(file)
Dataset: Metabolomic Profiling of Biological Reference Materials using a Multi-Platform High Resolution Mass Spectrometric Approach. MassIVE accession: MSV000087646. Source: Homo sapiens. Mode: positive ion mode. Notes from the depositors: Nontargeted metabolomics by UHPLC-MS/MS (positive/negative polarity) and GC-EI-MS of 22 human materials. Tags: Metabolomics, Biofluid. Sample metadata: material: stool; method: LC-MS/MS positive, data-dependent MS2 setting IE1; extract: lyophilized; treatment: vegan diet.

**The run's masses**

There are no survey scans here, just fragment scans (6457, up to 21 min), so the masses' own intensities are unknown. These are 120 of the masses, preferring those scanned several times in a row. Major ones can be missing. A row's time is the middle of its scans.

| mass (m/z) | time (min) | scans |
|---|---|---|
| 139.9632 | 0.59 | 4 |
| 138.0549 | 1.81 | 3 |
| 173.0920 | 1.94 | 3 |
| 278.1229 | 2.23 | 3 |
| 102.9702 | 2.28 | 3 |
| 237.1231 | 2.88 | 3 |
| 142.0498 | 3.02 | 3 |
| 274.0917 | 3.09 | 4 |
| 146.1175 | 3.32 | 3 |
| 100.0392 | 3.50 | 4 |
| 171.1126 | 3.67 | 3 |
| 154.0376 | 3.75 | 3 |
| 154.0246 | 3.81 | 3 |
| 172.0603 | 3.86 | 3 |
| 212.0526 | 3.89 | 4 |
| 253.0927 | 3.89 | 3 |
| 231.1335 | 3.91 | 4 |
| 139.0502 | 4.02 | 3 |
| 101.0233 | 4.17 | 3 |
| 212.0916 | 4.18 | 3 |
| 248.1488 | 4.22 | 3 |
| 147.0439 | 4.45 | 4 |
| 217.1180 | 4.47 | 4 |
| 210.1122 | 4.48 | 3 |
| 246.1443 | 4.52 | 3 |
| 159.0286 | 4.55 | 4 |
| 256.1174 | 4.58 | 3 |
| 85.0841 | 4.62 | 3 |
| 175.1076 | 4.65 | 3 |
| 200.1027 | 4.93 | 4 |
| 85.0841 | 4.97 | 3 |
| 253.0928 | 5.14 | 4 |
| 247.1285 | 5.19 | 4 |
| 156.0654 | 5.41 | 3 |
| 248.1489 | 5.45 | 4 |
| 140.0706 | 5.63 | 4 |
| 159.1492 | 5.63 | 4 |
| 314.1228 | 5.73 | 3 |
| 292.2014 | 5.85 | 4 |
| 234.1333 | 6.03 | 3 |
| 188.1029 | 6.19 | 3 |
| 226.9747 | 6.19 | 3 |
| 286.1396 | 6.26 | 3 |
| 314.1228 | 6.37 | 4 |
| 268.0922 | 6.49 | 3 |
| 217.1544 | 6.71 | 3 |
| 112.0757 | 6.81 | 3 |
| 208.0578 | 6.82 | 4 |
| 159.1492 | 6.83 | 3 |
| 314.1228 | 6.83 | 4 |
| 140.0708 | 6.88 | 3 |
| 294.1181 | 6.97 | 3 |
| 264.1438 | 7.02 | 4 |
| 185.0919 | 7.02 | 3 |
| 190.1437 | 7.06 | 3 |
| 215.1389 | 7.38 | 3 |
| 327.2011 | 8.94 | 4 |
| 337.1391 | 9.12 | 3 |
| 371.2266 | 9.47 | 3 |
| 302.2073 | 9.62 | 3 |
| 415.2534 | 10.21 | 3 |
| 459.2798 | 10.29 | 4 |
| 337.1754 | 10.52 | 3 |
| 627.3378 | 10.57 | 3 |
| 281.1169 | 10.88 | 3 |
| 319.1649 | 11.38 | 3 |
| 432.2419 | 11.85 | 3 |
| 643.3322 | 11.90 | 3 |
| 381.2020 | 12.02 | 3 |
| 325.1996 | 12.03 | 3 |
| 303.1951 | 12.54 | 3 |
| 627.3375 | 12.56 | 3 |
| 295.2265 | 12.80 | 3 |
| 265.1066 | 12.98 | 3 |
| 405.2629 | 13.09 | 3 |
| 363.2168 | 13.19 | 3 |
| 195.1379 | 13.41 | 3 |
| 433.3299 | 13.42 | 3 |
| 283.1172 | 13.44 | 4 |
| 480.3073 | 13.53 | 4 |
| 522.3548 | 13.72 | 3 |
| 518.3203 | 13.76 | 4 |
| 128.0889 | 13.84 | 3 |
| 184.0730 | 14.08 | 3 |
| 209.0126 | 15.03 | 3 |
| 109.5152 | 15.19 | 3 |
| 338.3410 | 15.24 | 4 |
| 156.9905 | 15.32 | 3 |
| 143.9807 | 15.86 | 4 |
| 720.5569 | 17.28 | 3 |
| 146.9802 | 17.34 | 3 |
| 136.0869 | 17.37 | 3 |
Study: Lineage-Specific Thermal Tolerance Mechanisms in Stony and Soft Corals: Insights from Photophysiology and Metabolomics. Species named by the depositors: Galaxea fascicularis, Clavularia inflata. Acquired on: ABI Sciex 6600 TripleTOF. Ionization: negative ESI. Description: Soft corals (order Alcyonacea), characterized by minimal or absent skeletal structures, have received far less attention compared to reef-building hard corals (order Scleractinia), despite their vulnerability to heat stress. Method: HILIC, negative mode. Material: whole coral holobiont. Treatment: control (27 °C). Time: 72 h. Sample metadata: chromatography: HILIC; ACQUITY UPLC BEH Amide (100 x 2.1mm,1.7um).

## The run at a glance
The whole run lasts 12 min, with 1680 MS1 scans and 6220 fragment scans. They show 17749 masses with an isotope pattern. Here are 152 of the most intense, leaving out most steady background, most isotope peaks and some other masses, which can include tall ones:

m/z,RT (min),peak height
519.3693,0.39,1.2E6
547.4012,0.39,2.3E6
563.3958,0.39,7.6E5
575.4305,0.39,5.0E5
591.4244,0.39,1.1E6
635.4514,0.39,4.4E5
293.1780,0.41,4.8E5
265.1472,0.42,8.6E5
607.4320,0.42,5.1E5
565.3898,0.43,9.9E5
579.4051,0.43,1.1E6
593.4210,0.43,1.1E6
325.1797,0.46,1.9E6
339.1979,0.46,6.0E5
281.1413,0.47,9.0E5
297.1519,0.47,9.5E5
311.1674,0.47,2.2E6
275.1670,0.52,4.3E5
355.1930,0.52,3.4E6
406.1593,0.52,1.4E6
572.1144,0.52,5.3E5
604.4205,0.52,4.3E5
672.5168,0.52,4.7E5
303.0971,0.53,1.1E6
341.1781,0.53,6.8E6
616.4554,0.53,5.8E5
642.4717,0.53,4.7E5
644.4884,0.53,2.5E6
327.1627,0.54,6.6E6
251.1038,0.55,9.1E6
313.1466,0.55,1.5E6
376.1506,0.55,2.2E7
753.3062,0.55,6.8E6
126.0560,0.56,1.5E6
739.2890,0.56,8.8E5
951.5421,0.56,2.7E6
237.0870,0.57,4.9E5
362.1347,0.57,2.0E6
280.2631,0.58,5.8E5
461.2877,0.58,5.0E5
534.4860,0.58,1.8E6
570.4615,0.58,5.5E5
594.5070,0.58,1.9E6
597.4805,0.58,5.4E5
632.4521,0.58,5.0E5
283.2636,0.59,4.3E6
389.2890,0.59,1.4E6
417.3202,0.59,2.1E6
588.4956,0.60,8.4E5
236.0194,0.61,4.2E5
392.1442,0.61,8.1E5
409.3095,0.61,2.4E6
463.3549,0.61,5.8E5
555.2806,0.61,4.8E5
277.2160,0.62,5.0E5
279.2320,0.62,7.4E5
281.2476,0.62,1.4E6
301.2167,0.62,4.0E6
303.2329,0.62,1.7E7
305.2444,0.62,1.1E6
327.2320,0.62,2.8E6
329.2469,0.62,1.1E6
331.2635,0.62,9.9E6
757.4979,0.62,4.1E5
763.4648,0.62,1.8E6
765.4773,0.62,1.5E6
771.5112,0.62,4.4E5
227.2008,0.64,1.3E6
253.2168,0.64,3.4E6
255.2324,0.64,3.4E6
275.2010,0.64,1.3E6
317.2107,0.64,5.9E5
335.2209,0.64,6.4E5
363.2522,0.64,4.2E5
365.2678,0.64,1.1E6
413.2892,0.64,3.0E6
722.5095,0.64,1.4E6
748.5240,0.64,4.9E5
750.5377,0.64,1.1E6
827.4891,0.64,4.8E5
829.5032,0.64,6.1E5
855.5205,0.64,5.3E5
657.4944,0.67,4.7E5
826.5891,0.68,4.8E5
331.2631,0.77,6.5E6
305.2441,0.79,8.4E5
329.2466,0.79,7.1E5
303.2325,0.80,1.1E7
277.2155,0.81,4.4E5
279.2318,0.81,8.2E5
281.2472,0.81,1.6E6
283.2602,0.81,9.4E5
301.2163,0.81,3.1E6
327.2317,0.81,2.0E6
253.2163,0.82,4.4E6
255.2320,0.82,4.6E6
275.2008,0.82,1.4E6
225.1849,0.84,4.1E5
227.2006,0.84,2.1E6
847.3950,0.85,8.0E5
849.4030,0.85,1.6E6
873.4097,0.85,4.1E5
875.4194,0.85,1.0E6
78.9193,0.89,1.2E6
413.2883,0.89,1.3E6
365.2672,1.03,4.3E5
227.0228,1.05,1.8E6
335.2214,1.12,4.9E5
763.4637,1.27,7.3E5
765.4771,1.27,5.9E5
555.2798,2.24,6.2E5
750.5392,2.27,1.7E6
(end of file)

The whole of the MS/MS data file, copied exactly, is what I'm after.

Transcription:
Dataset: Metabolomic Profiling of Biological Reference Materials using a Multi-Platform High Resolution Mass Spectrometric Approach. MassIVE accession: MSV000087646. Source: Homo sapiens. Mode: positive ion mode. Notes from the depositors: Nontargeted metabolomics by UHPLC-MS/MS (positive/negative polarity) and GC-EI-MS of 22 human materials. Tags: Metabolomics, Biofluid. Sample metadata: material: stool; method: LC-MS/MS positive, data-dependent MS2 setting IE1; extract: lyophilized; treatment: vegan diet.

**The run's masses**

There are no survey scans here, just fragment scans (6457, up to 21 min), so the masses' own intensities are unknown. These are 120 of the masses, preferring those scanned several times in a row. Major ones can be missing. A row's time is the middle of its scans.

| mass (m/z) | time (min) | scans |
|---|---|---|
| 139.9632 | 0.59 | 4 |
| 138.0549 | 1.81 | 3 |
| 173.0920 | 1.94 | 3 |
| 278.1229 | 2.23 | 3 |
| 102.9702 | 2.28 | 3 |
| 237.1231 | 2.88 | 3 |
| 142.0498 | 3.02 | 3 |
| 274.0917 | 3.09 | 4 |
| 146.1175 | 3.32 | 3 |
| 100.0392 | 3.50 | 4 |
| 171.1126 | 3.67 | 3 |
| 154.0376 | 3.75 | 3 |
| 154.0246 | 3.81 | 3 |
| 172.0603 | 3.86 | 3 |
| 212.0526 | 3.89 | 4 |
| 253.0927 | 3.89 | 3 |
| 231.1335 | 3.91 | 4 |
| 139.0502 | 4.02 | 3 |
| 101.0233 | 4.17 | 3 |
| 212.0916 | 4.18 | 3 |
| 248.1488 | 4.22 | 3 |
| 147.0439 | 4.45 | 4 |
| 217.1180 | 4.47 | 4 |
| 210.1122 | 4.48 | 3 |
| 246.1443 | 4.52 | 3 |
| 159.0286 | 4.55 | 4 |
| 256.1174 | 4.58 | 3 |
| 85.0841 | 4.62 | 3 |
| 175.1076 | 4.65 | 3 |
| 200.1027 | 4.93 | 4 |
| 85.0841 | 4.97 | 3 |
| 253.0928 | 5.14 | 4 |
| 247.1285 | 5.19 | 4 |
| 156.0654 | 5.41 | 3 |
| 248.1489 | 5.45 | 4 |
| 140.0706 | 5.63 | 4 |
| 159.1492 | 5.63 | 4 |
| 314.1228 | 5.73 | 3 |
| 292.2014 | 5.85 | 4 |
| 234.1333 | 6.03 | 3 |
| 188.1029 | 6.19 | 3 |
| 226.9747 | 6.19 | 3 |
| 286.1396 | 6.26 | 3 |
| 314.1228 | 6.37 | 4 |
| 268.0922 | 6.49 | 3 |
| 217.1544 | 6.71 | 3 |
| 112.0757 | 6.81 | 3 |
| 208.0578 | 6.82 | 4 |
| 159.1492 | 6.83 | 3 |
| 314.1228 | 6.83 | 4 |
| 140.0708 | 6.88 | 3 |
| 294.1181 | 6.97 | 3 |
| 264.1438 | 7.02 | 4 |
| 185.0919 | 7.02 | 3 |
| 190.1437 | 7.06 | 3 |
| 215.1389 | 7.38 | 3 |
| 327.2011 | 8.94 | 4 |
| 337.1391 | 9.12 | 3 |
| 371.2266 | 9.47 | 3 |
| 302.2073 | 9.62 | 3 |
| 415.2534 | 10.21 | 3 |
| 459.2798 | 10.29 | 4 |
| 337.1754 | 10.52 | 3 |
| 627.3378 | 10.57 | 3 |
| 281.1169 | 10.88 | 3 |
| 319.1649 | 11.38 | 3 |
| 432.2419 | 11.85 | 3 |
| 643.3322 | 11.90 | 3 |
| 381.2020 | 12.02 | 3 |
| 325.1996 | 12.03 | 3 |
| 303.1951 | 12.54 | 3 |
| 627.3375 | 12.56 | 3 |
| 295.2265 | 12.80 | 3 |
| 265.1066 | 12.98 | 3 |
| 405.2629 | 13.09 | 3 |
| 363.2168 | 13.19 | 3 |
| 195.1379 | 13.41 | 3 |
| 433.3299 | 13.42 | 3 |
| 283.1172 | 13.44 | 4 |
| 480.3073 | 13.53 | 4 |
| 522.3548 | 13.72 | 3 |
| 518.3203 | 13.76 | 4 |
| 128.0889 | 13.84 | 3 |
| 184.0730 | 14.08 | 3 |
| 209.0126 | 15.03 | 3 |
| 109.5152 | 15.19 | 3 |
| 338.3410 | 15.24 | 4 |
| 156.9905 | 15.32 | 3 |
| 143.9807 | 15.86 | 4 |
| 720.5569 | 17.28 | 3 |
| 146.9802 | 17.34 | 3 |
| 136.0869 | 17.37 | 3 |
Study: Lineage-Specific Thermal Tolerance Mechanisms in Stony and Soft Corals: Insights from Photophysiology and Metabolomics. Species named by the depositors: Galaxea fascicularis, Clavularia inflata. Acquired on: ABI Sciex 6600 TripleTOF. Ionization: negative ESI. Description: Soft corals (order Alcyonacea), characterized by minimal or absent skeletal structures, have received far less attention compared to reef-building hard corals (order Scleractinia), despite their vulnerability to heat stress. Method: HILIC, negative mode. Material: whole coral holobiont. Treatment: control (27 °C). Time: 72 h. Sample metadata: chromatography: HILIC; ACQUITY UPLC BEH Amide (100 x 2.1mm,1.7um).

## The run at a glance
The whole run lasts 12 min, with 1680 MS1 scans and 6220 fragment scans. They show 17749 masses with an isotope pattern. Here are 152 of the most intense, leaving out most steady background, most isotope peaks and some other masses, which can include tall ones:

m/z,RT (min),peak height
519.3693,0.39,1.2E6
547.4012,0.39,2.3E6
563.3958,0.39,7.6E5
575.4305,0.39,5.0E5
591.4244,0.39,1.1E6
635.4514,0.39,4.4E5
293.1780,0.41,4.8E5
265.1472,0.42,8.6E5
607.4320,0.42,5.1E5
565.3898,0.43,9.9E5
579.4051,0.43,1.1E6
593.4210,0.43,1.1E6
325.1797,0.46,1.9E6
339.1979,0.46,6.0E5
281.1413,0.47,9.0E5
297.1519,0.47,9.5E5
311.1674,0.47,2.2E6
275.1670,0.52,4.3E5
355.1930,0.52,3.4E6
406.1593,0.52,1.4E6
572.1144,0.52,5.3E5
604.4205,0.52,4.3E5
672.5168,0.52,4.7E5
303.0971,0.53,1.1E6
341.1781,0.53,6.8E6
616.4554,0.53,5.8E5
642.4717,0.53,4.7E5
644.4884,0.53,2.5E6
327.1627,0.54,6.6E6
251.1038,0.55,9.1E6
313.1466,0.55,1.5E6
376.1506,0.55,2.2E7
753.3062,0.55,6.8E6
126.0560,0.56,1.5E6
739.2890,0.56,8.8E5
951.5421,0.56,2.7E6
237.0870,0.57,4.9E5
362.1347,0.57,2.0E6
280.2631,0.58,5.8E5
461.2877,0.58,5.0E5
534.4860,0.58,1.8E6
570.4615,0.58,5.5E5
594.5070,0.58,1.9E6
597.4805,0.58,5.4E5
632.4521,0.58,5.0E5
283.2636,0.59,4.3E6
389.2890,0.59,1.4E6
417.3202,0.59,2.1E6
588.4956,0.60,8.4E5
236.0194,0.61,4.2E5
392.1442,0.61,8.1E5
409.3095,0.61,2.4E6
463.3549,0.61,5.8E5
555.2806,0.61,4.8E5
277.2160,0.62,5.0E5
279.2320,0.62,7.4E5
281.2476,0.62,1.4E6
301.2167,0.62,4.0E6
303.2329,0.62,1.7E7
305.2444,0.62,1.1E6
327.2320,0.62,2.8E6
329.2469,0.62,1.1E6
331.2635,0.62,9.9E6
757.4979,0.62,4.1E5
763.4648,0.62,1.8E6
765.4773,0.62,1.5E6
771.5112,0.62,4.4E5
227.2008,0.64,1.3E6
253.2168,0.64,3.4E6
255.2324,0.64,3.4E6
275.2010,0.64,1.3E6
317.2107,0.64,5.9E5
335.2209,0.64,6.4E5
363.2522,0.64,4.2E5
365.2678,0.64,1.1E6
413.2892,0.64,3.0E6
722.5095,0.64,1.4E6
748.5240,0.64,4.9E5
750.5377,0.64,1.1E6
827.4891,0.64,4.8E5
829.5032,0.64,6.1E5
855.5205,0.64,5.3E5
657.4944,0.67,4.7E5
826.5891,0.68,4.8E5
331.2631,0.77,6.5E6
305.2441,0.79,8.4E5
329.2466,0.79,7.1E5
303.2325,0.80,1.1E7
277.2155,0.81,4.4E5
279.2318,0.81,8.2E5
281.2472,0.81,1.6E6
283.2602,0.81,9.4E5
301.2163,0.81,3.1E6
327.2317,0.81,2.0E6
253.2163,0.82,4.4E6
255.2320,0.82,4.6E6
275.2008,0.82,1.4E6
225.1849,0.84,4.1E5
227.2006,0.84,2.1E6
847.3950,0.85,8.0E5
849.4030,0.85,1.6E6
873.4097,0.85,4.1E5
875.4194,0.85,1.0E6
78.9193,0.89,1.2E6
413.2883,0.89,1.3E6
365.2672,1.03,4.3E5
227.0228,1.05,1.8E6
335.2214,1.12,4.9E5
763.4637,1.27,7.3E5
765.4771,1.27,5.9E5
555.2798,2.24,6.2E5
750.5392,2.27,1.7E6